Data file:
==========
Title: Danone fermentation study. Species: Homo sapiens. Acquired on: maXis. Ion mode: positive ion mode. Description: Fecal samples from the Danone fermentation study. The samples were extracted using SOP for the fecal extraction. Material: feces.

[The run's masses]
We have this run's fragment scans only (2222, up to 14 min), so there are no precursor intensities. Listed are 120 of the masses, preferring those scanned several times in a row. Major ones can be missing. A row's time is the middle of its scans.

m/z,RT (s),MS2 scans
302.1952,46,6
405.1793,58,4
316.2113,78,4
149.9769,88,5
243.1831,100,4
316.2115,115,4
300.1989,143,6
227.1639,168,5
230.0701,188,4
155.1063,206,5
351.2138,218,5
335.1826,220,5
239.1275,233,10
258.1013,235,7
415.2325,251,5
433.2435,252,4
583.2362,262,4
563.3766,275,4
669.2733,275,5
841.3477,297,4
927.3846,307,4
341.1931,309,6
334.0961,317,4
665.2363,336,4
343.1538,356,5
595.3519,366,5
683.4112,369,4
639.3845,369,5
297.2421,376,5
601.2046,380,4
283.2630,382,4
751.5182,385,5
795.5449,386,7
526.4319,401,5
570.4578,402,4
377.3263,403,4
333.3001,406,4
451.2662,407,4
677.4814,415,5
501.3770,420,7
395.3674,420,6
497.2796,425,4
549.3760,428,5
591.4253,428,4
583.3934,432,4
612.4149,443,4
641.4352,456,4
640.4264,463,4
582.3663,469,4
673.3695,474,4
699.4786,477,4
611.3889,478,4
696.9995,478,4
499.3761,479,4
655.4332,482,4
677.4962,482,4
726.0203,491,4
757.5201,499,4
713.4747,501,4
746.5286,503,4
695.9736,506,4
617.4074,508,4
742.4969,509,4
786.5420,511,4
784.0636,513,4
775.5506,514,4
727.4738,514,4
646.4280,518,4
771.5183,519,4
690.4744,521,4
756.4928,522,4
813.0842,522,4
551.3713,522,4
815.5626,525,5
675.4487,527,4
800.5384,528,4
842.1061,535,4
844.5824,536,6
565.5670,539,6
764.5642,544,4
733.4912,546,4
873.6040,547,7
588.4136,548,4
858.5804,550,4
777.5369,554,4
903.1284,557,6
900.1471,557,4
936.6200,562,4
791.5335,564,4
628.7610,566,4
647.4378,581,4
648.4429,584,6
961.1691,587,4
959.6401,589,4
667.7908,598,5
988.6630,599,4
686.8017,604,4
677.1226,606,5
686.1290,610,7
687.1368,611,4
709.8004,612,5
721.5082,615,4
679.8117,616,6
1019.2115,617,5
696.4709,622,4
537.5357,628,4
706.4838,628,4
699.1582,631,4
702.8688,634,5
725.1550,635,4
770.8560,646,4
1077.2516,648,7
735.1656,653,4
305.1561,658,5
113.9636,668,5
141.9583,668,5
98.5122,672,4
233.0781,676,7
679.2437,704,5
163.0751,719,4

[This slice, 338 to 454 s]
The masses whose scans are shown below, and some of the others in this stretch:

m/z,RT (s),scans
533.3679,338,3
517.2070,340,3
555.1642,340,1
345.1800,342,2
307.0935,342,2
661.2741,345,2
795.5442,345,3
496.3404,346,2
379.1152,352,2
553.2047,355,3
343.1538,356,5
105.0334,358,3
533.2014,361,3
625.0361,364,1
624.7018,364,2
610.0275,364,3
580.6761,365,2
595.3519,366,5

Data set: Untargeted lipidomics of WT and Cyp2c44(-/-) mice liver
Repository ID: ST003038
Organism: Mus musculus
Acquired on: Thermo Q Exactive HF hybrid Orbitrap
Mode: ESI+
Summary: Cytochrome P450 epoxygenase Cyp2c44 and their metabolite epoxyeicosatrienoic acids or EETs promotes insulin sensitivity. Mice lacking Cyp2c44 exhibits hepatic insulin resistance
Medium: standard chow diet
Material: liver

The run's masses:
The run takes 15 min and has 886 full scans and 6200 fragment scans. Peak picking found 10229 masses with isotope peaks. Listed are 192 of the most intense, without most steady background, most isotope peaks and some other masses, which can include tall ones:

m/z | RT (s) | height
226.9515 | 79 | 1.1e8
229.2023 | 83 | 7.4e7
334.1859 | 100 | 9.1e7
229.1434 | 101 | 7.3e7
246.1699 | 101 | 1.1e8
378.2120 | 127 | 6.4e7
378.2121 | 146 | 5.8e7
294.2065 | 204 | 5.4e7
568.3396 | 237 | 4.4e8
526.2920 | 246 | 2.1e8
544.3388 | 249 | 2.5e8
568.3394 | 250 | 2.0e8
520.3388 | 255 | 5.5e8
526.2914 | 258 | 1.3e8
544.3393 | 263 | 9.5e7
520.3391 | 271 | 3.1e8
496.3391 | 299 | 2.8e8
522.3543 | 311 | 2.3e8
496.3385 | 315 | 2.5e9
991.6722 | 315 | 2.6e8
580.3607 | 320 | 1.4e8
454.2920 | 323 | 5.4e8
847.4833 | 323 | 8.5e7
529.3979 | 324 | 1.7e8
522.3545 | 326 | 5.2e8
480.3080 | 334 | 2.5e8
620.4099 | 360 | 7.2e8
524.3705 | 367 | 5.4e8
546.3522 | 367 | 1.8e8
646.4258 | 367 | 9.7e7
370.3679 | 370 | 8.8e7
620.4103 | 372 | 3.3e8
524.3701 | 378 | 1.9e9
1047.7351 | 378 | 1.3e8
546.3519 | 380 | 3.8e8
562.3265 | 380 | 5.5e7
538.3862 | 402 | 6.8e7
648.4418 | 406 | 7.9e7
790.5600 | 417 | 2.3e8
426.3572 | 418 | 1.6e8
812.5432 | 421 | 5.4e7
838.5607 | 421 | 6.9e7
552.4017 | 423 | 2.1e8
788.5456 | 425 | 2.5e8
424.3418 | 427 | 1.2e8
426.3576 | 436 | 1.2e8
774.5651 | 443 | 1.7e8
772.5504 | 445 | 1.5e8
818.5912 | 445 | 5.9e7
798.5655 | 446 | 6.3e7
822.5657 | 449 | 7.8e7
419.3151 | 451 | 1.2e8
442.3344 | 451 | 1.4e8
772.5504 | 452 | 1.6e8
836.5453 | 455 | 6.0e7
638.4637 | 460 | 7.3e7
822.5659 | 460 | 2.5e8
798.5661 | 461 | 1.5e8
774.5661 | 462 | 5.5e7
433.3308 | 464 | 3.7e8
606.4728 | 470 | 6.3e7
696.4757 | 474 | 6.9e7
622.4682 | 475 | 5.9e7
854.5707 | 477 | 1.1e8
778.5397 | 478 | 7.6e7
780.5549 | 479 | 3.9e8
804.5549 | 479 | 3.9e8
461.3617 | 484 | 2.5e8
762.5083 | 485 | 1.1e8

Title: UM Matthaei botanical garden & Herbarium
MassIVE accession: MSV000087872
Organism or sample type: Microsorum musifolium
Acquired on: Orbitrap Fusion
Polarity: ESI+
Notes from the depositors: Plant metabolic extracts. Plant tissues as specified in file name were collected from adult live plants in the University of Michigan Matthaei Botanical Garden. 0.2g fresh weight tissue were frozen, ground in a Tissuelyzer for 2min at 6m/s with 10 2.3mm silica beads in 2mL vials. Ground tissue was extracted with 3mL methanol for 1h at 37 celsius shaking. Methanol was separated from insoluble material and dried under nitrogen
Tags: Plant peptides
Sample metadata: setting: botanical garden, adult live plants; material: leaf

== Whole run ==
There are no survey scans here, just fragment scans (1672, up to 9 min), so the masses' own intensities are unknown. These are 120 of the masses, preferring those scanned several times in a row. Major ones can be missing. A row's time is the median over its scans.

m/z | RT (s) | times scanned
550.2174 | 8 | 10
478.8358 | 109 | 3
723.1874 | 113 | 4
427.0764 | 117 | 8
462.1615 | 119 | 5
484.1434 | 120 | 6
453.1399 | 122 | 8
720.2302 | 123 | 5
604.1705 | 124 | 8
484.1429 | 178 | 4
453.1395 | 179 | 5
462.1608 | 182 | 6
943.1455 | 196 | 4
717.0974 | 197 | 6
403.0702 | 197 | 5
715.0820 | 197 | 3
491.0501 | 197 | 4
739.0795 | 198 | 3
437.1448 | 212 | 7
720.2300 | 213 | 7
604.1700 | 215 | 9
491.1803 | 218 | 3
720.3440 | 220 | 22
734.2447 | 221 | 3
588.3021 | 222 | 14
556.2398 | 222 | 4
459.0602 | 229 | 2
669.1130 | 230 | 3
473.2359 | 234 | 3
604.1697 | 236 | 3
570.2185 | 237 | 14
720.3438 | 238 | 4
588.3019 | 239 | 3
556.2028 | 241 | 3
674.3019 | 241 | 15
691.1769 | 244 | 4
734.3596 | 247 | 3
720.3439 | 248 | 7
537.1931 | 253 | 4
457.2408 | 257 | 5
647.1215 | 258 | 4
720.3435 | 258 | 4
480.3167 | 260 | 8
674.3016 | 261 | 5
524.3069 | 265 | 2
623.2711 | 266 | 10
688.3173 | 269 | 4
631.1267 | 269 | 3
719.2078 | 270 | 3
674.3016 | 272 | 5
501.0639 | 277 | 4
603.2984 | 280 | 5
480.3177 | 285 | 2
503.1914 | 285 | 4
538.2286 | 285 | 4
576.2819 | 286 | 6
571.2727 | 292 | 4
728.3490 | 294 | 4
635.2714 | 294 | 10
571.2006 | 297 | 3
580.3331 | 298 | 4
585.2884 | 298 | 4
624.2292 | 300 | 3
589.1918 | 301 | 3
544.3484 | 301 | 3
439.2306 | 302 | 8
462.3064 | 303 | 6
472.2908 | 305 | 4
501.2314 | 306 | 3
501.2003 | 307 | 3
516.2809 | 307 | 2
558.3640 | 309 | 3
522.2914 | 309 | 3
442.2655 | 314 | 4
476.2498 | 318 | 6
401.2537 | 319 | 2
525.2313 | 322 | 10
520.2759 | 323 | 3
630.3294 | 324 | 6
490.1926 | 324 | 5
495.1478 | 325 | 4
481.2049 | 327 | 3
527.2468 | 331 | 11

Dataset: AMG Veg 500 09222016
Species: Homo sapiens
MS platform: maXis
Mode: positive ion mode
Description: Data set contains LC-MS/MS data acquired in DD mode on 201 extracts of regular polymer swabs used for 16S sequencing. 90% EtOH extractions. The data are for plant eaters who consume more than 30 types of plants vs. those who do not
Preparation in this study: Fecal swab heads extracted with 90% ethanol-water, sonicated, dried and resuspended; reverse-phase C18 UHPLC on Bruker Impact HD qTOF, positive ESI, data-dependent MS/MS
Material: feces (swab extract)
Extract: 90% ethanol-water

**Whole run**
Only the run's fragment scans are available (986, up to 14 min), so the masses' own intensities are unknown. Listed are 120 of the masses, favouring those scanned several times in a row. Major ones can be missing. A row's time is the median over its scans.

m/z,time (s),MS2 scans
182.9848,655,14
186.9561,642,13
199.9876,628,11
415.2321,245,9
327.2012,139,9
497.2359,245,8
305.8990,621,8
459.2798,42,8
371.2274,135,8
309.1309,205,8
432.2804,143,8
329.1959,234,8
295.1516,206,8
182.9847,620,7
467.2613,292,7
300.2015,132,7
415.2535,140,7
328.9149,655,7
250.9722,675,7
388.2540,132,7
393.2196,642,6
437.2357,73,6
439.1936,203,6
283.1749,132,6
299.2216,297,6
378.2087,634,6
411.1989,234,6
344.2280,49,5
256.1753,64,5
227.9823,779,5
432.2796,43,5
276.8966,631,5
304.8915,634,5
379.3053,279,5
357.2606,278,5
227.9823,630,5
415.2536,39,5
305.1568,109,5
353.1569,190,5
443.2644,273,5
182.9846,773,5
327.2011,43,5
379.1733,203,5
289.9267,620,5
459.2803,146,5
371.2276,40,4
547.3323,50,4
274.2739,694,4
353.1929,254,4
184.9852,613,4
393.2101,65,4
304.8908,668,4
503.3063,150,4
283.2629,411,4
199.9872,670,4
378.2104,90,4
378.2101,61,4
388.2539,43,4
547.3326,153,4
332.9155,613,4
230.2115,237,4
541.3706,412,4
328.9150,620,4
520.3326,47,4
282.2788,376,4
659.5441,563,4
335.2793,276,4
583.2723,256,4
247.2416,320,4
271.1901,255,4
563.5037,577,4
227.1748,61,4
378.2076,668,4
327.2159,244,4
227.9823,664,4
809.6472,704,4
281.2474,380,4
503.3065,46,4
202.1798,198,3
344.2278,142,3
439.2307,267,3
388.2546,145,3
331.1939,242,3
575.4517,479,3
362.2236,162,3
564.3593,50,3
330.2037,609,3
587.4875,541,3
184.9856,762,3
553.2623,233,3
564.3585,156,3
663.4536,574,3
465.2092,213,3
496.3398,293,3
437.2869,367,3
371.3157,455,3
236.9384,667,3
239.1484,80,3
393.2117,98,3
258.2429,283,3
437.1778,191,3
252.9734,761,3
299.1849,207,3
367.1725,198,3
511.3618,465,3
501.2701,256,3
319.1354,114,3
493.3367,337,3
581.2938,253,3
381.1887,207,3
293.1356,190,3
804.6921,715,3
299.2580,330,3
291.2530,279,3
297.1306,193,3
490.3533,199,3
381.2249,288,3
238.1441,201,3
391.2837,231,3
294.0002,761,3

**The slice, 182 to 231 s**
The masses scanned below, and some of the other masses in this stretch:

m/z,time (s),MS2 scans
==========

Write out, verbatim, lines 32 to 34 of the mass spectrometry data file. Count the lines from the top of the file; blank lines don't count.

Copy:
639.3845,369,5
297.2421,376,5
601.2046,380,4